It was as a result of Binnie’s test-flight that Branson created Virgin Galactic and placed a $100 million order for five bigger spacecraft – the SpaceShipTwo model – each capable of carrying two pilots and six passengers. Its mission is to take more passengers into space in its first few years than have been there through all of history. To date, over 600 men and women from over 50 countries have reserved places to fly on Virgin Galactic’s reusable space launch system, consisting of the specially designed mothership carrier aircraft WhiteKnightTwo and SpaceShipTwo.
So, what can passengers expect? After three days of training at New Mexico’s Spaceport America, passengers will board SpaceShipTwo which will be carried to a height of more than 40,000ft by WhiteKnightTwo, before being released. Its pilots will ignite its rocket and steer it into a vertical climb towards space. From an official space altitude, passengers will become astronauts as they leave their seats to experience weightlessness for several minutes. They will be able to view the curvature of the Earth through the cabin’s large windows and see the glowing blue line of the atmosphere. The whole experience will be captured on film for each astronaut as a unique personal record of history in the making.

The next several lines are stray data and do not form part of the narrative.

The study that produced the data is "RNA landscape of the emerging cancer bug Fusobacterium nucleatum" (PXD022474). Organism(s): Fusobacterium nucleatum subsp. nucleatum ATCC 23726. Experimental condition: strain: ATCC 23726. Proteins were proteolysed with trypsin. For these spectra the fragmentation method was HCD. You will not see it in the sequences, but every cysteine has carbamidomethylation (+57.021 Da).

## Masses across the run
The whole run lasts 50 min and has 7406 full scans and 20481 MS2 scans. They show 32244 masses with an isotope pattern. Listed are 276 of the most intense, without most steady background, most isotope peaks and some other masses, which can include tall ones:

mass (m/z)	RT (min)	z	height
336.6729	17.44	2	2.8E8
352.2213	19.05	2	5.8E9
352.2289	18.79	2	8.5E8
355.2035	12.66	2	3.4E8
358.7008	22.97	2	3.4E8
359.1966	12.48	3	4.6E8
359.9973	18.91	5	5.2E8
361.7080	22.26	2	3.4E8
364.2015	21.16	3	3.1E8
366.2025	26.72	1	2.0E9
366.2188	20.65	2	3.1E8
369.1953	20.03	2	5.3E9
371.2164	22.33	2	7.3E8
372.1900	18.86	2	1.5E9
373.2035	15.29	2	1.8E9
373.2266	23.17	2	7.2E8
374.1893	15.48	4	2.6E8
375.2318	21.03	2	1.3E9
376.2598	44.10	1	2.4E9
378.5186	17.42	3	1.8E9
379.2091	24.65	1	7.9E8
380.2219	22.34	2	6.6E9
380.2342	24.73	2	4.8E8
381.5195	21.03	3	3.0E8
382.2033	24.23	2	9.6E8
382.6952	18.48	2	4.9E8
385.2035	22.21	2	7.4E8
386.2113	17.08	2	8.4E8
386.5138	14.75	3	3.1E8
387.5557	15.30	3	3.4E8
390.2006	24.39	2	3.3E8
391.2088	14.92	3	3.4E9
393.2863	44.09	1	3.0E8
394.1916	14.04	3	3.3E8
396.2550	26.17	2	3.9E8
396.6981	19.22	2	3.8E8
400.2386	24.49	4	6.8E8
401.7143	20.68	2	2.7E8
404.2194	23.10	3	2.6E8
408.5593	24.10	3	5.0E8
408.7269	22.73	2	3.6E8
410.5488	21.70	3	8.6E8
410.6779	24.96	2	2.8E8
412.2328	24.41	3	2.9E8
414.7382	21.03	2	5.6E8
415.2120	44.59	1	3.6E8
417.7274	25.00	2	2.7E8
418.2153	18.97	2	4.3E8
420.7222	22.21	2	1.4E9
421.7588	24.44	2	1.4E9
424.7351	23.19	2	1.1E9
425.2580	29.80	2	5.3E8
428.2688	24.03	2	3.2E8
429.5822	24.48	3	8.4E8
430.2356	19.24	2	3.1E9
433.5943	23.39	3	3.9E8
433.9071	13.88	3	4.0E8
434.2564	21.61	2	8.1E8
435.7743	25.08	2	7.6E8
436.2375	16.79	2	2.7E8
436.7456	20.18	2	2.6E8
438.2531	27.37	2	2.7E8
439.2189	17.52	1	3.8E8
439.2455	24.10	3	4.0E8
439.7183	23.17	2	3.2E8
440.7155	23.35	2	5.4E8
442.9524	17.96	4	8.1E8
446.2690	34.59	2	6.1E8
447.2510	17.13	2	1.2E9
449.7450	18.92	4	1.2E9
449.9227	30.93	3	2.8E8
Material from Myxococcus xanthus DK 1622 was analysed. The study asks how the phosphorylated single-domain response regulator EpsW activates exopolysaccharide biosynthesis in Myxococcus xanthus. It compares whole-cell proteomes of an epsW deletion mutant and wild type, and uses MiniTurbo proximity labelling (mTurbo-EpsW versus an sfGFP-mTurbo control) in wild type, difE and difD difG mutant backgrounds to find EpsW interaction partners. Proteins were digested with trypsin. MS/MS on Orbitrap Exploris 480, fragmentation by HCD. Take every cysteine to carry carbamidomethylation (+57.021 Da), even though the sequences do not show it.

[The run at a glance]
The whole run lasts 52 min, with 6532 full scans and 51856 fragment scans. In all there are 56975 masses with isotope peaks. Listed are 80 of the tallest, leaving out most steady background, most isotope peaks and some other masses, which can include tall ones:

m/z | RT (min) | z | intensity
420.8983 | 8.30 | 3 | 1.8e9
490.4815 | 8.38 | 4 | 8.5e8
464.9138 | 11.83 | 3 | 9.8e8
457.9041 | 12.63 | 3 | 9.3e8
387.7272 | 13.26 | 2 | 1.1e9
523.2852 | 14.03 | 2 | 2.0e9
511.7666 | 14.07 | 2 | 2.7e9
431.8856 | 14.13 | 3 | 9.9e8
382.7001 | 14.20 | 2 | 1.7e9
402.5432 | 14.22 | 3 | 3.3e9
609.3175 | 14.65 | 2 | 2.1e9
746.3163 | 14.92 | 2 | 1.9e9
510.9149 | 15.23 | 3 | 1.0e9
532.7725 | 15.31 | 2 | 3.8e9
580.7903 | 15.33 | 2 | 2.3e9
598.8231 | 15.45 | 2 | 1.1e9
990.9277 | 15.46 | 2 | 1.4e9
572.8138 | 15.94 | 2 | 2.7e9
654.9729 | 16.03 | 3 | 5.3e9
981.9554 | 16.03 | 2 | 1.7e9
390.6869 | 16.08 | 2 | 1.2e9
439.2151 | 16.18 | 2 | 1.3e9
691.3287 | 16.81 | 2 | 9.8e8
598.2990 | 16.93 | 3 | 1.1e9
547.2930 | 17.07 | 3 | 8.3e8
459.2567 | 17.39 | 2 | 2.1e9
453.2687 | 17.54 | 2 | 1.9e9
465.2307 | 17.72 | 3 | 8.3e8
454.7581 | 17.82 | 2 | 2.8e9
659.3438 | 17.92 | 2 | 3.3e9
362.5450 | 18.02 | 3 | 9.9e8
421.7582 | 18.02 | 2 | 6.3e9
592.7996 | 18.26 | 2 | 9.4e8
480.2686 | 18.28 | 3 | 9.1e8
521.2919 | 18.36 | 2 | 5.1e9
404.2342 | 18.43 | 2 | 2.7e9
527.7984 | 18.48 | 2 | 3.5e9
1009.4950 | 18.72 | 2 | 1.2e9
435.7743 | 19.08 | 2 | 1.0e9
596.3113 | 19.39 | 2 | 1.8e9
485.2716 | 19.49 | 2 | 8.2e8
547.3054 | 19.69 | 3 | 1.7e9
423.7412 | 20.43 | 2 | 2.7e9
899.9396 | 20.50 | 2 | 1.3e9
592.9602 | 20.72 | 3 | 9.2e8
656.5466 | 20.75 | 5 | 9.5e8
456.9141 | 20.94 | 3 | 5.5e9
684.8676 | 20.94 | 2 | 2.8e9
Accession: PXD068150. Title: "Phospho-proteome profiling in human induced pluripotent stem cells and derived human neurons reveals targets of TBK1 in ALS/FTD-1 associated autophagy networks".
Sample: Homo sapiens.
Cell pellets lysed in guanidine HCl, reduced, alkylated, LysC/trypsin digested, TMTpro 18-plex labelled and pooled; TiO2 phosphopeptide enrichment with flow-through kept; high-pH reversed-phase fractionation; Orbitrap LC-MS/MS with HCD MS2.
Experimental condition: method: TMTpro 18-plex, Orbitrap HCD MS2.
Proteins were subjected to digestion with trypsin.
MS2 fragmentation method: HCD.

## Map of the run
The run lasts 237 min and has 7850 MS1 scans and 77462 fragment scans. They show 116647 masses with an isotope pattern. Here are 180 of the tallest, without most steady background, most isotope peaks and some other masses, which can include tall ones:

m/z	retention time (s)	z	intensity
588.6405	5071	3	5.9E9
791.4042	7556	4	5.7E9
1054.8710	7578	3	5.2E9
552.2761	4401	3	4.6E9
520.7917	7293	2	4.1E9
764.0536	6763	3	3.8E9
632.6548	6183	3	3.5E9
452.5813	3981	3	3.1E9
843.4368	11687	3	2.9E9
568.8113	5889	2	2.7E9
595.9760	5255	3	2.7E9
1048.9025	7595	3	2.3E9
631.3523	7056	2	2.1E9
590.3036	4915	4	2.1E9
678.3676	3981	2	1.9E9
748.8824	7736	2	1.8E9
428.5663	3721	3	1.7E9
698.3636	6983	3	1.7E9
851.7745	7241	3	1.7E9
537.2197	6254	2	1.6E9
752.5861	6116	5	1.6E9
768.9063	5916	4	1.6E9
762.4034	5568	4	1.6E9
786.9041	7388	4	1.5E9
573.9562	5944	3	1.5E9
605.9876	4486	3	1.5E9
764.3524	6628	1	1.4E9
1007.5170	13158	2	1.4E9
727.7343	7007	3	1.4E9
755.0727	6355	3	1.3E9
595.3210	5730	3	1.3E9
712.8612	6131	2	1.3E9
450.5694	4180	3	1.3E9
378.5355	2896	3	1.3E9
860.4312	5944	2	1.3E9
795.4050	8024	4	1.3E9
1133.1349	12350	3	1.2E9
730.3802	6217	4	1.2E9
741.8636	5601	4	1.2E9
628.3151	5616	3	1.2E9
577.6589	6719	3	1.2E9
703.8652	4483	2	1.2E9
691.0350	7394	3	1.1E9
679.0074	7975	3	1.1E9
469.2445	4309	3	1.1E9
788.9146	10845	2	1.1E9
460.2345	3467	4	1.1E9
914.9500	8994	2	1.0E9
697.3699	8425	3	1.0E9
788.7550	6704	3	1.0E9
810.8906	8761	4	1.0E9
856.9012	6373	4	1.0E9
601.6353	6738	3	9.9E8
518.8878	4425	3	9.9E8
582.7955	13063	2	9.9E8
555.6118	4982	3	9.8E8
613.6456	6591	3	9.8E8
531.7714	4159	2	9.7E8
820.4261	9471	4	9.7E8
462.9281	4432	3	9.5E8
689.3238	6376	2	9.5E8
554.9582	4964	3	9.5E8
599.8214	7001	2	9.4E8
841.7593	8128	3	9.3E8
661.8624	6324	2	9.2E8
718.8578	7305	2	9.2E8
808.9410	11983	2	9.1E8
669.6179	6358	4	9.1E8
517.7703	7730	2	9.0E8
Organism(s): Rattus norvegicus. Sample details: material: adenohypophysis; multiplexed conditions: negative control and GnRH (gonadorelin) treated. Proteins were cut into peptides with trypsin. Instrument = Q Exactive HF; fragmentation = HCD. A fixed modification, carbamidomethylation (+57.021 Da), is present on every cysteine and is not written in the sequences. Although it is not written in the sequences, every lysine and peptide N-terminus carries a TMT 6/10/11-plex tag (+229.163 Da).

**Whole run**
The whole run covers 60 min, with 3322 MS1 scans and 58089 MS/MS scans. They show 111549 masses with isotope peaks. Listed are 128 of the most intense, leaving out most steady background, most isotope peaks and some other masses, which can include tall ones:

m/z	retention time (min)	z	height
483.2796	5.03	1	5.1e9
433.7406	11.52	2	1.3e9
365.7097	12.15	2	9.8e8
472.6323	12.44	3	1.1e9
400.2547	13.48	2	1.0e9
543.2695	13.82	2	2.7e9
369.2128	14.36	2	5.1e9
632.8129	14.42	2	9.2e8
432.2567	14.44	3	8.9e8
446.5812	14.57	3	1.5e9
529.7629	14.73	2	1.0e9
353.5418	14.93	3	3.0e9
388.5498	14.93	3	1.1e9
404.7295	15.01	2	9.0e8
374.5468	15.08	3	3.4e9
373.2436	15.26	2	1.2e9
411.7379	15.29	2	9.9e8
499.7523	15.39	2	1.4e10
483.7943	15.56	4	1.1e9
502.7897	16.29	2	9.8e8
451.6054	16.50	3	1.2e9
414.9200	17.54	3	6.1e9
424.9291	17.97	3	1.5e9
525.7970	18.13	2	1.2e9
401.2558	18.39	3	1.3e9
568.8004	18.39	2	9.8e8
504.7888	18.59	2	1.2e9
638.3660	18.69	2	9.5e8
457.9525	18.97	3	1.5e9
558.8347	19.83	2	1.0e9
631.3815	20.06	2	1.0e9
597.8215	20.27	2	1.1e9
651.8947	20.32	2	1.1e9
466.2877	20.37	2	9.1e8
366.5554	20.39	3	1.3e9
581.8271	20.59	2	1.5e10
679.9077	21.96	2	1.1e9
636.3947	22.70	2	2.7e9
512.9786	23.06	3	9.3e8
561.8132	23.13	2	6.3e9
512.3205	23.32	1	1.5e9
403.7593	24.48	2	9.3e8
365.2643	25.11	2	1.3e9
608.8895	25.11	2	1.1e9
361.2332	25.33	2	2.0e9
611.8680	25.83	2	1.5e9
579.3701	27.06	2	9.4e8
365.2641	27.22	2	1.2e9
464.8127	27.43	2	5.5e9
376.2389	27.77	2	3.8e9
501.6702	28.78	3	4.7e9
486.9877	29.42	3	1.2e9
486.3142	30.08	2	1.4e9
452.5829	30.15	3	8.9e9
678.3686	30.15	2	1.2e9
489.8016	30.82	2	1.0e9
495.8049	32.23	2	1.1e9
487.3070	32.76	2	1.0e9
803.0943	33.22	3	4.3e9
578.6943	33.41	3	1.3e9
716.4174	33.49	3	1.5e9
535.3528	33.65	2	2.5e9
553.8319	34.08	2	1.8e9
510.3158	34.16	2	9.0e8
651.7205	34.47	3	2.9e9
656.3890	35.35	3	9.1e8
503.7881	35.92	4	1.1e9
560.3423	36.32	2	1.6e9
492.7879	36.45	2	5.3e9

Virgin Galactic’s purpose isn’t just to provide space joyrides, however. The past two test flights have carried research payloads from the NASA Flight Opportunities program, providing valuable data needed to mature NASA technologies for use in deep space.
Virgin Galactic’s sister company, Virgin Orbit, will provide launch opportunities for new orbital technology via its small satellite launch service. Its launch vehicle will open up the space frontier to start-ups and schools to established space companies and national space agencies. By achieving these objectives, Virgin Galactic and Virgin Orbit say they will be playing their part in opening space to change the world for good.
Branson expects the flights to open to the public later this year and he and his family have committed to being on that inaugural flight. “My wish is to go up on the 50th anniversary of the moon landing, that’s what we’re working on,” Branson told AFP at the sidelines of an event to honour Virgin Galactic at the Air and Space Museum in Washington in February.
The American Apollo 11 mission landed on the moon on 20 July, 1969. "By July we should have done enough testing," he added, but stressed the importance of safety.
After February’s test flight, Virgin Galactic is fine-tuning SpaceShipTwo for an incredible customer experience. “Having Beth fly in the cabin today, starting to ensure that our customer journey is as flawless as the spaceship itself, brings a huge sense of anticipation and excitement to all of us here who are looking forward to experiencing space for ourselves,” said Branson after the test flight. “The next few months promise to be the most thrilling yet.”